Small business is just that -- small. Most small businesses are too small to pay a decent wage and provide decent benefits. They rarely hire full-time employees and don't always treat their employees well. Have you seen gas station employeees or Burger King employees that were happy with their jobs? Burger King or McDonald's is a perfect example of a small business. Most of those restaurants are owned and operated by a small, local franchisee. I doubt any of their employees are particularly happy.
        • Franchises are very poor examples. It is eseentially a corporation where the mid-level managers have to buy thier positions and can be scapegoated very easily.

          For a real exmaple, go check out an office park, or go to some banks' sckyscraper and check out all the offices. Most of the people working there are fairly satisfied with thier jobs.
        • Burger King or McDonald's is a perfect example of a small business.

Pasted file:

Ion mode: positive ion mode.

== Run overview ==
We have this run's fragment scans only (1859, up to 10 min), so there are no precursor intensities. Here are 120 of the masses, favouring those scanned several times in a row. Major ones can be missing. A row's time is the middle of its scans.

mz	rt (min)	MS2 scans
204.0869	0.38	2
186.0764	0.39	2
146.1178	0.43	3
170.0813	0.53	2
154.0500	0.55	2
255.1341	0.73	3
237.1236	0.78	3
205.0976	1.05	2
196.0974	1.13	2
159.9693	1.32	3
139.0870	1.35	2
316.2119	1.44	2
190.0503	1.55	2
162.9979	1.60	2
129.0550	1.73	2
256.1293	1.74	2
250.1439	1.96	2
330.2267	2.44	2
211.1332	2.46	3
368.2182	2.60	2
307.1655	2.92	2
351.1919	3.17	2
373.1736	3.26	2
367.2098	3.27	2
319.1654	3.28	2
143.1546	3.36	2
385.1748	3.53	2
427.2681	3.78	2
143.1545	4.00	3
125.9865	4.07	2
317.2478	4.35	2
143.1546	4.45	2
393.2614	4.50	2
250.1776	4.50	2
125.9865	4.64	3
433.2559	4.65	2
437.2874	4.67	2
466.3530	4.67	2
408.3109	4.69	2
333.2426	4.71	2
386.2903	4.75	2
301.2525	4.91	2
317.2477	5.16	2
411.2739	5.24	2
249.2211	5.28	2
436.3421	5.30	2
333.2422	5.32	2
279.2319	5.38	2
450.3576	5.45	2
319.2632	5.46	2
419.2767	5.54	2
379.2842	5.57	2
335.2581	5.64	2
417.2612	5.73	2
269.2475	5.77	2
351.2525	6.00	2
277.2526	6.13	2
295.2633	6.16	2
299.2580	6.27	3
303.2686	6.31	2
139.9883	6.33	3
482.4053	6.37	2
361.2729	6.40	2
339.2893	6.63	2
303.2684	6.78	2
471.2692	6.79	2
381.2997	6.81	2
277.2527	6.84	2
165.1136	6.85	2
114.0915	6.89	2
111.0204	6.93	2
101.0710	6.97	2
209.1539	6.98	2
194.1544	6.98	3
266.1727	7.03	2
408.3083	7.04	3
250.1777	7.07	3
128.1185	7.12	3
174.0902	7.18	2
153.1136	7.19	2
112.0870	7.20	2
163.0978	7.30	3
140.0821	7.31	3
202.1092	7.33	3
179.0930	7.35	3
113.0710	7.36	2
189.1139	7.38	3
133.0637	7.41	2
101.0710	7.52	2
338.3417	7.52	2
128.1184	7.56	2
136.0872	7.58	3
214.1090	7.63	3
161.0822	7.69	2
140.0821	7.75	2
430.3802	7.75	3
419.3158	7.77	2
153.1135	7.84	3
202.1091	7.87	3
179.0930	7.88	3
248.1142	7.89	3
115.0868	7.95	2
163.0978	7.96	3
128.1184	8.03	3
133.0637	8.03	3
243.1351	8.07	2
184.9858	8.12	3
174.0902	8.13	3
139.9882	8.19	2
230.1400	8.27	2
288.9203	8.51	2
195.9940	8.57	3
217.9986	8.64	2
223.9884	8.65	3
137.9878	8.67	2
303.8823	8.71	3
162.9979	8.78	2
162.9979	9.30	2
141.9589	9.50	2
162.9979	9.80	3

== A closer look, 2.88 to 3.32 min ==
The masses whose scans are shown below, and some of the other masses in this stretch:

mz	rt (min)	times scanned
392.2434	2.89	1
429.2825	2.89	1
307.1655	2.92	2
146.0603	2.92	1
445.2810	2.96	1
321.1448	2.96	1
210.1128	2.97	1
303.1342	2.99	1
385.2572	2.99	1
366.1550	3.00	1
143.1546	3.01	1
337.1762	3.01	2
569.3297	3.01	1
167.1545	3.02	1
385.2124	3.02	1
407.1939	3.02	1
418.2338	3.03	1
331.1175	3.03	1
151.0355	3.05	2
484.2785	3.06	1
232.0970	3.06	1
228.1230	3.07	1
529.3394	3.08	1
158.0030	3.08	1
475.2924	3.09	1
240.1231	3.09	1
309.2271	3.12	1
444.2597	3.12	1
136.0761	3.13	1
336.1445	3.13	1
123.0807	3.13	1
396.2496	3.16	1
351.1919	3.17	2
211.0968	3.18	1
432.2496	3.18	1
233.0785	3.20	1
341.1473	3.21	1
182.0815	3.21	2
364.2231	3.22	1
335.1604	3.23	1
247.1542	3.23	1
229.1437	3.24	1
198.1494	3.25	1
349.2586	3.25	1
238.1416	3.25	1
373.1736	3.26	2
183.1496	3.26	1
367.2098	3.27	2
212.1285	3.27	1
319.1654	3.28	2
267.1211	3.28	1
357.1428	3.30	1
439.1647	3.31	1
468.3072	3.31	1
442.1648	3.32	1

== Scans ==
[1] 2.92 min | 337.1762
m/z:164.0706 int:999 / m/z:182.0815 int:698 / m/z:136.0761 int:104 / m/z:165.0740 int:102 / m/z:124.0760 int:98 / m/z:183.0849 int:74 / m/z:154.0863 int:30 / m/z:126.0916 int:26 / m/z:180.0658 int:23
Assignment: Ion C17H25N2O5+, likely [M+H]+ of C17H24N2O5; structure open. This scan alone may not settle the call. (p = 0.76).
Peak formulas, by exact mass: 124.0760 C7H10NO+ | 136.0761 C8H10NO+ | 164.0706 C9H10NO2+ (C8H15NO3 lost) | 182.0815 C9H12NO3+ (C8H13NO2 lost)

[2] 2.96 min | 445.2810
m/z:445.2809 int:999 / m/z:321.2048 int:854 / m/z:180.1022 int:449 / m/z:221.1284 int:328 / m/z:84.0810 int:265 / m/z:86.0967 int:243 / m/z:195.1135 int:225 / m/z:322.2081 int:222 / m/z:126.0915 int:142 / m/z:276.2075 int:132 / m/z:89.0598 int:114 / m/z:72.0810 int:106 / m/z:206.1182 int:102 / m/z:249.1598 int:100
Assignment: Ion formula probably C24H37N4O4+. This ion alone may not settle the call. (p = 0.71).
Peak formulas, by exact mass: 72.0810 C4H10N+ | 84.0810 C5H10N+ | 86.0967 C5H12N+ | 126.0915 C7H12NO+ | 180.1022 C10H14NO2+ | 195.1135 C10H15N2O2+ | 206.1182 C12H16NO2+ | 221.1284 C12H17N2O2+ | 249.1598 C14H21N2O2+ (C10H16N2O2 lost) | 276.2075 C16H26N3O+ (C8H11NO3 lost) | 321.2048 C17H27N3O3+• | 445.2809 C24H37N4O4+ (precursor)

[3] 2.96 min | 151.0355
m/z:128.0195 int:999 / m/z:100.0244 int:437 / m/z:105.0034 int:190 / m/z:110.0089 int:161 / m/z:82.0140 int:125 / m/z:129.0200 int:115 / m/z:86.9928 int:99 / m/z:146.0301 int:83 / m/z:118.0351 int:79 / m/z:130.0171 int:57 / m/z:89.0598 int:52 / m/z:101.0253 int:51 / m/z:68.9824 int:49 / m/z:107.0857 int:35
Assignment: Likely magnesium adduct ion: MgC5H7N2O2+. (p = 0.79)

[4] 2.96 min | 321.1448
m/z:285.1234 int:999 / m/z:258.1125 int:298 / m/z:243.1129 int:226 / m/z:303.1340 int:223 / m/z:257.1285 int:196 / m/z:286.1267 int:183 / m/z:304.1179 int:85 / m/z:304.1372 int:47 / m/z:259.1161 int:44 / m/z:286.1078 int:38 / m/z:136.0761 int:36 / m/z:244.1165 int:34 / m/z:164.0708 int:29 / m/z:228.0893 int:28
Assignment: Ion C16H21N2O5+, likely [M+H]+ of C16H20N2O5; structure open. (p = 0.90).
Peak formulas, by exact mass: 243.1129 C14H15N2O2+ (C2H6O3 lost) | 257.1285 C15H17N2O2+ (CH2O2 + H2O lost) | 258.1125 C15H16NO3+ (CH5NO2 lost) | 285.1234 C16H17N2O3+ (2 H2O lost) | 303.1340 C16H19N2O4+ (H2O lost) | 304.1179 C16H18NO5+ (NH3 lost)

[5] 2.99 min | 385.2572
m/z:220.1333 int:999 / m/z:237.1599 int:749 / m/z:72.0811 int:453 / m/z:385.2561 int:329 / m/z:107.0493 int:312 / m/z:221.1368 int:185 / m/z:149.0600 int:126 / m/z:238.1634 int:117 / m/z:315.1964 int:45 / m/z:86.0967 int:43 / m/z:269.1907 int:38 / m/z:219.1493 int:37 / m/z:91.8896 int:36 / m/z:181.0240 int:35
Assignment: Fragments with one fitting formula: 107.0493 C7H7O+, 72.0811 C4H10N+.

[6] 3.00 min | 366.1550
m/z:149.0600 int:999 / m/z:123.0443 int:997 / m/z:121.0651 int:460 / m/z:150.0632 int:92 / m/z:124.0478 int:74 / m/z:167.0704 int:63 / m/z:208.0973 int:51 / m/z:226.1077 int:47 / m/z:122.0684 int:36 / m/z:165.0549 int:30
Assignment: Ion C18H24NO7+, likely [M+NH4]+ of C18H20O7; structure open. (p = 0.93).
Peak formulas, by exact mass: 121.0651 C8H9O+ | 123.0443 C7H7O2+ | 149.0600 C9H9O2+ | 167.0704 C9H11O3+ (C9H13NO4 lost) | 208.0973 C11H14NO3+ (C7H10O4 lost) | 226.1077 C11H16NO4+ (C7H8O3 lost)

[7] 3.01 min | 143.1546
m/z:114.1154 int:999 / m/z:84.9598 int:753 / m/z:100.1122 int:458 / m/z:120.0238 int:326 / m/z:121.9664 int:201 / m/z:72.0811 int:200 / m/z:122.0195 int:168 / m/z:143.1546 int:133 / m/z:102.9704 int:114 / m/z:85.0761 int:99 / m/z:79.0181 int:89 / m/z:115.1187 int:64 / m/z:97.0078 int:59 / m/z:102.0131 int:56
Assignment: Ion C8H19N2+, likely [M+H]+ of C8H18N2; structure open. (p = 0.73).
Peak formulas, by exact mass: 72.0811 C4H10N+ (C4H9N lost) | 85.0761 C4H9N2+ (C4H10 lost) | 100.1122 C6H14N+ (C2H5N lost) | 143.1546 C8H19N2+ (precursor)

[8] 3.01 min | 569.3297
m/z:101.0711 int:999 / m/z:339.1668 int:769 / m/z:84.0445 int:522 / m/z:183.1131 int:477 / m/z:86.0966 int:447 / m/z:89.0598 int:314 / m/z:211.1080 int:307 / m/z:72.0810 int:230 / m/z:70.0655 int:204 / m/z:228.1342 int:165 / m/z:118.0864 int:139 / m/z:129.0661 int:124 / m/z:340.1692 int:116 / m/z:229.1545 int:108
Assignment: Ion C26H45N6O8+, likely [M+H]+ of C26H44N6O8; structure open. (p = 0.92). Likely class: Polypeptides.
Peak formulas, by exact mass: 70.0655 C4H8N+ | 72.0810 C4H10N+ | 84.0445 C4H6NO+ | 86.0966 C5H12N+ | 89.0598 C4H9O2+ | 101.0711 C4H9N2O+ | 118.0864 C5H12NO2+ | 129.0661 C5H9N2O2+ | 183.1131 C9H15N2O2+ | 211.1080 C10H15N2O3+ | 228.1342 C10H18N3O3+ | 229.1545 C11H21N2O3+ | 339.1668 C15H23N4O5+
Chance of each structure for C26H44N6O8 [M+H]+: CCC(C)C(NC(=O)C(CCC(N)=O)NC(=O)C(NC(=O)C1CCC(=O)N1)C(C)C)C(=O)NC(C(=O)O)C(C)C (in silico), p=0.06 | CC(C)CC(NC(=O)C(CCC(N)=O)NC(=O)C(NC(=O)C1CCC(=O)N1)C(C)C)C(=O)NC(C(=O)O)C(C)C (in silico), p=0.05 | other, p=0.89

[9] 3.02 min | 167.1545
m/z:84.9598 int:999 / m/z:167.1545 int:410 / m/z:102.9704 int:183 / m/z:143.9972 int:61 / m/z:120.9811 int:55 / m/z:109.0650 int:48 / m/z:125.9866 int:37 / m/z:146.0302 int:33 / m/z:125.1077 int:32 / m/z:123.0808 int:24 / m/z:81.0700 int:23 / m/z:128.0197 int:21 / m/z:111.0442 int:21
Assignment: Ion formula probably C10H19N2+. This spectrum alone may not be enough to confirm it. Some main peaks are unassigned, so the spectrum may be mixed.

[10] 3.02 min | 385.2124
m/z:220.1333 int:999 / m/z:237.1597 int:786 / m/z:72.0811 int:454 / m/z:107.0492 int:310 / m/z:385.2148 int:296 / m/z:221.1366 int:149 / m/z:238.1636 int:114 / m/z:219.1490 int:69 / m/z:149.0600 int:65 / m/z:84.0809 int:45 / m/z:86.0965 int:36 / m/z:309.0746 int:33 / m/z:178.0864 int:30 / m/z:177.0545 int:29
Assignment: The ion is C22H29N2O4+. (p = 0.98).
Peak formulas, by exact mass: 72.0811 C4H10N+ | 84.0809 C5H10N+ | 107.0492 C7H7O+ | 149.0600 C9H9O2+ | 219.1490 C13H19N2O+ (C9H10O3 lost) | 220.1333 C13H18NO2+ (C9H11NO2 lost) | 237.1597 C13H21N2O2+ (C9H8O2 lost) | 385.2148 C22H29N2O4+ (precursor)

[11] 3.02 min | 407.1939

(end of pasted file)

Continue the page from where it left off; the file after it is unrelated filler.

Huh? Are you serious?

          Those have to be the absolute worst examples of small businesses because, well, they're not small businesses. They are local outlets of huge corporations. Pay scales, work rules and benefits are not determined by the local franchise owner. They are dictated by the corporation.

          A perfect example of a small business would be a small construction contractor, a small, privately operated, tax accounting office or a family-run
    • by joe 155 (937621) on Sunday May 14, 2006 @02:34PM (#15330319) Journal
      small companies employ a lot of people, not in each company but when that is multiplied over a huge number then you end up with a pretty bug number. People being in work is good for the economy. Not to mention that small companies won't relocate outside of the country, and the give a lot back in tax... so they are pretty good really
      • by Otter (3800) on Sunday May 14, 2006 @02:54PM (#15330416) Journal
        OK, someone's got to go to look up the real number ... here ya go [house.gov]:
        Small businesses play an important part in the United States economy. There are about 22.4 million non-farm firms in the U.S, according to 2001 data. Small businesses represent more than 99 percent of all employers. They also employ 51 percent of private-sector workers, 51 percent of workers on public assistance, and 38 percent of workers in high-tech jobs.
        Not the 85% of all workers some guy was claiming, but much higher than I would have guessed.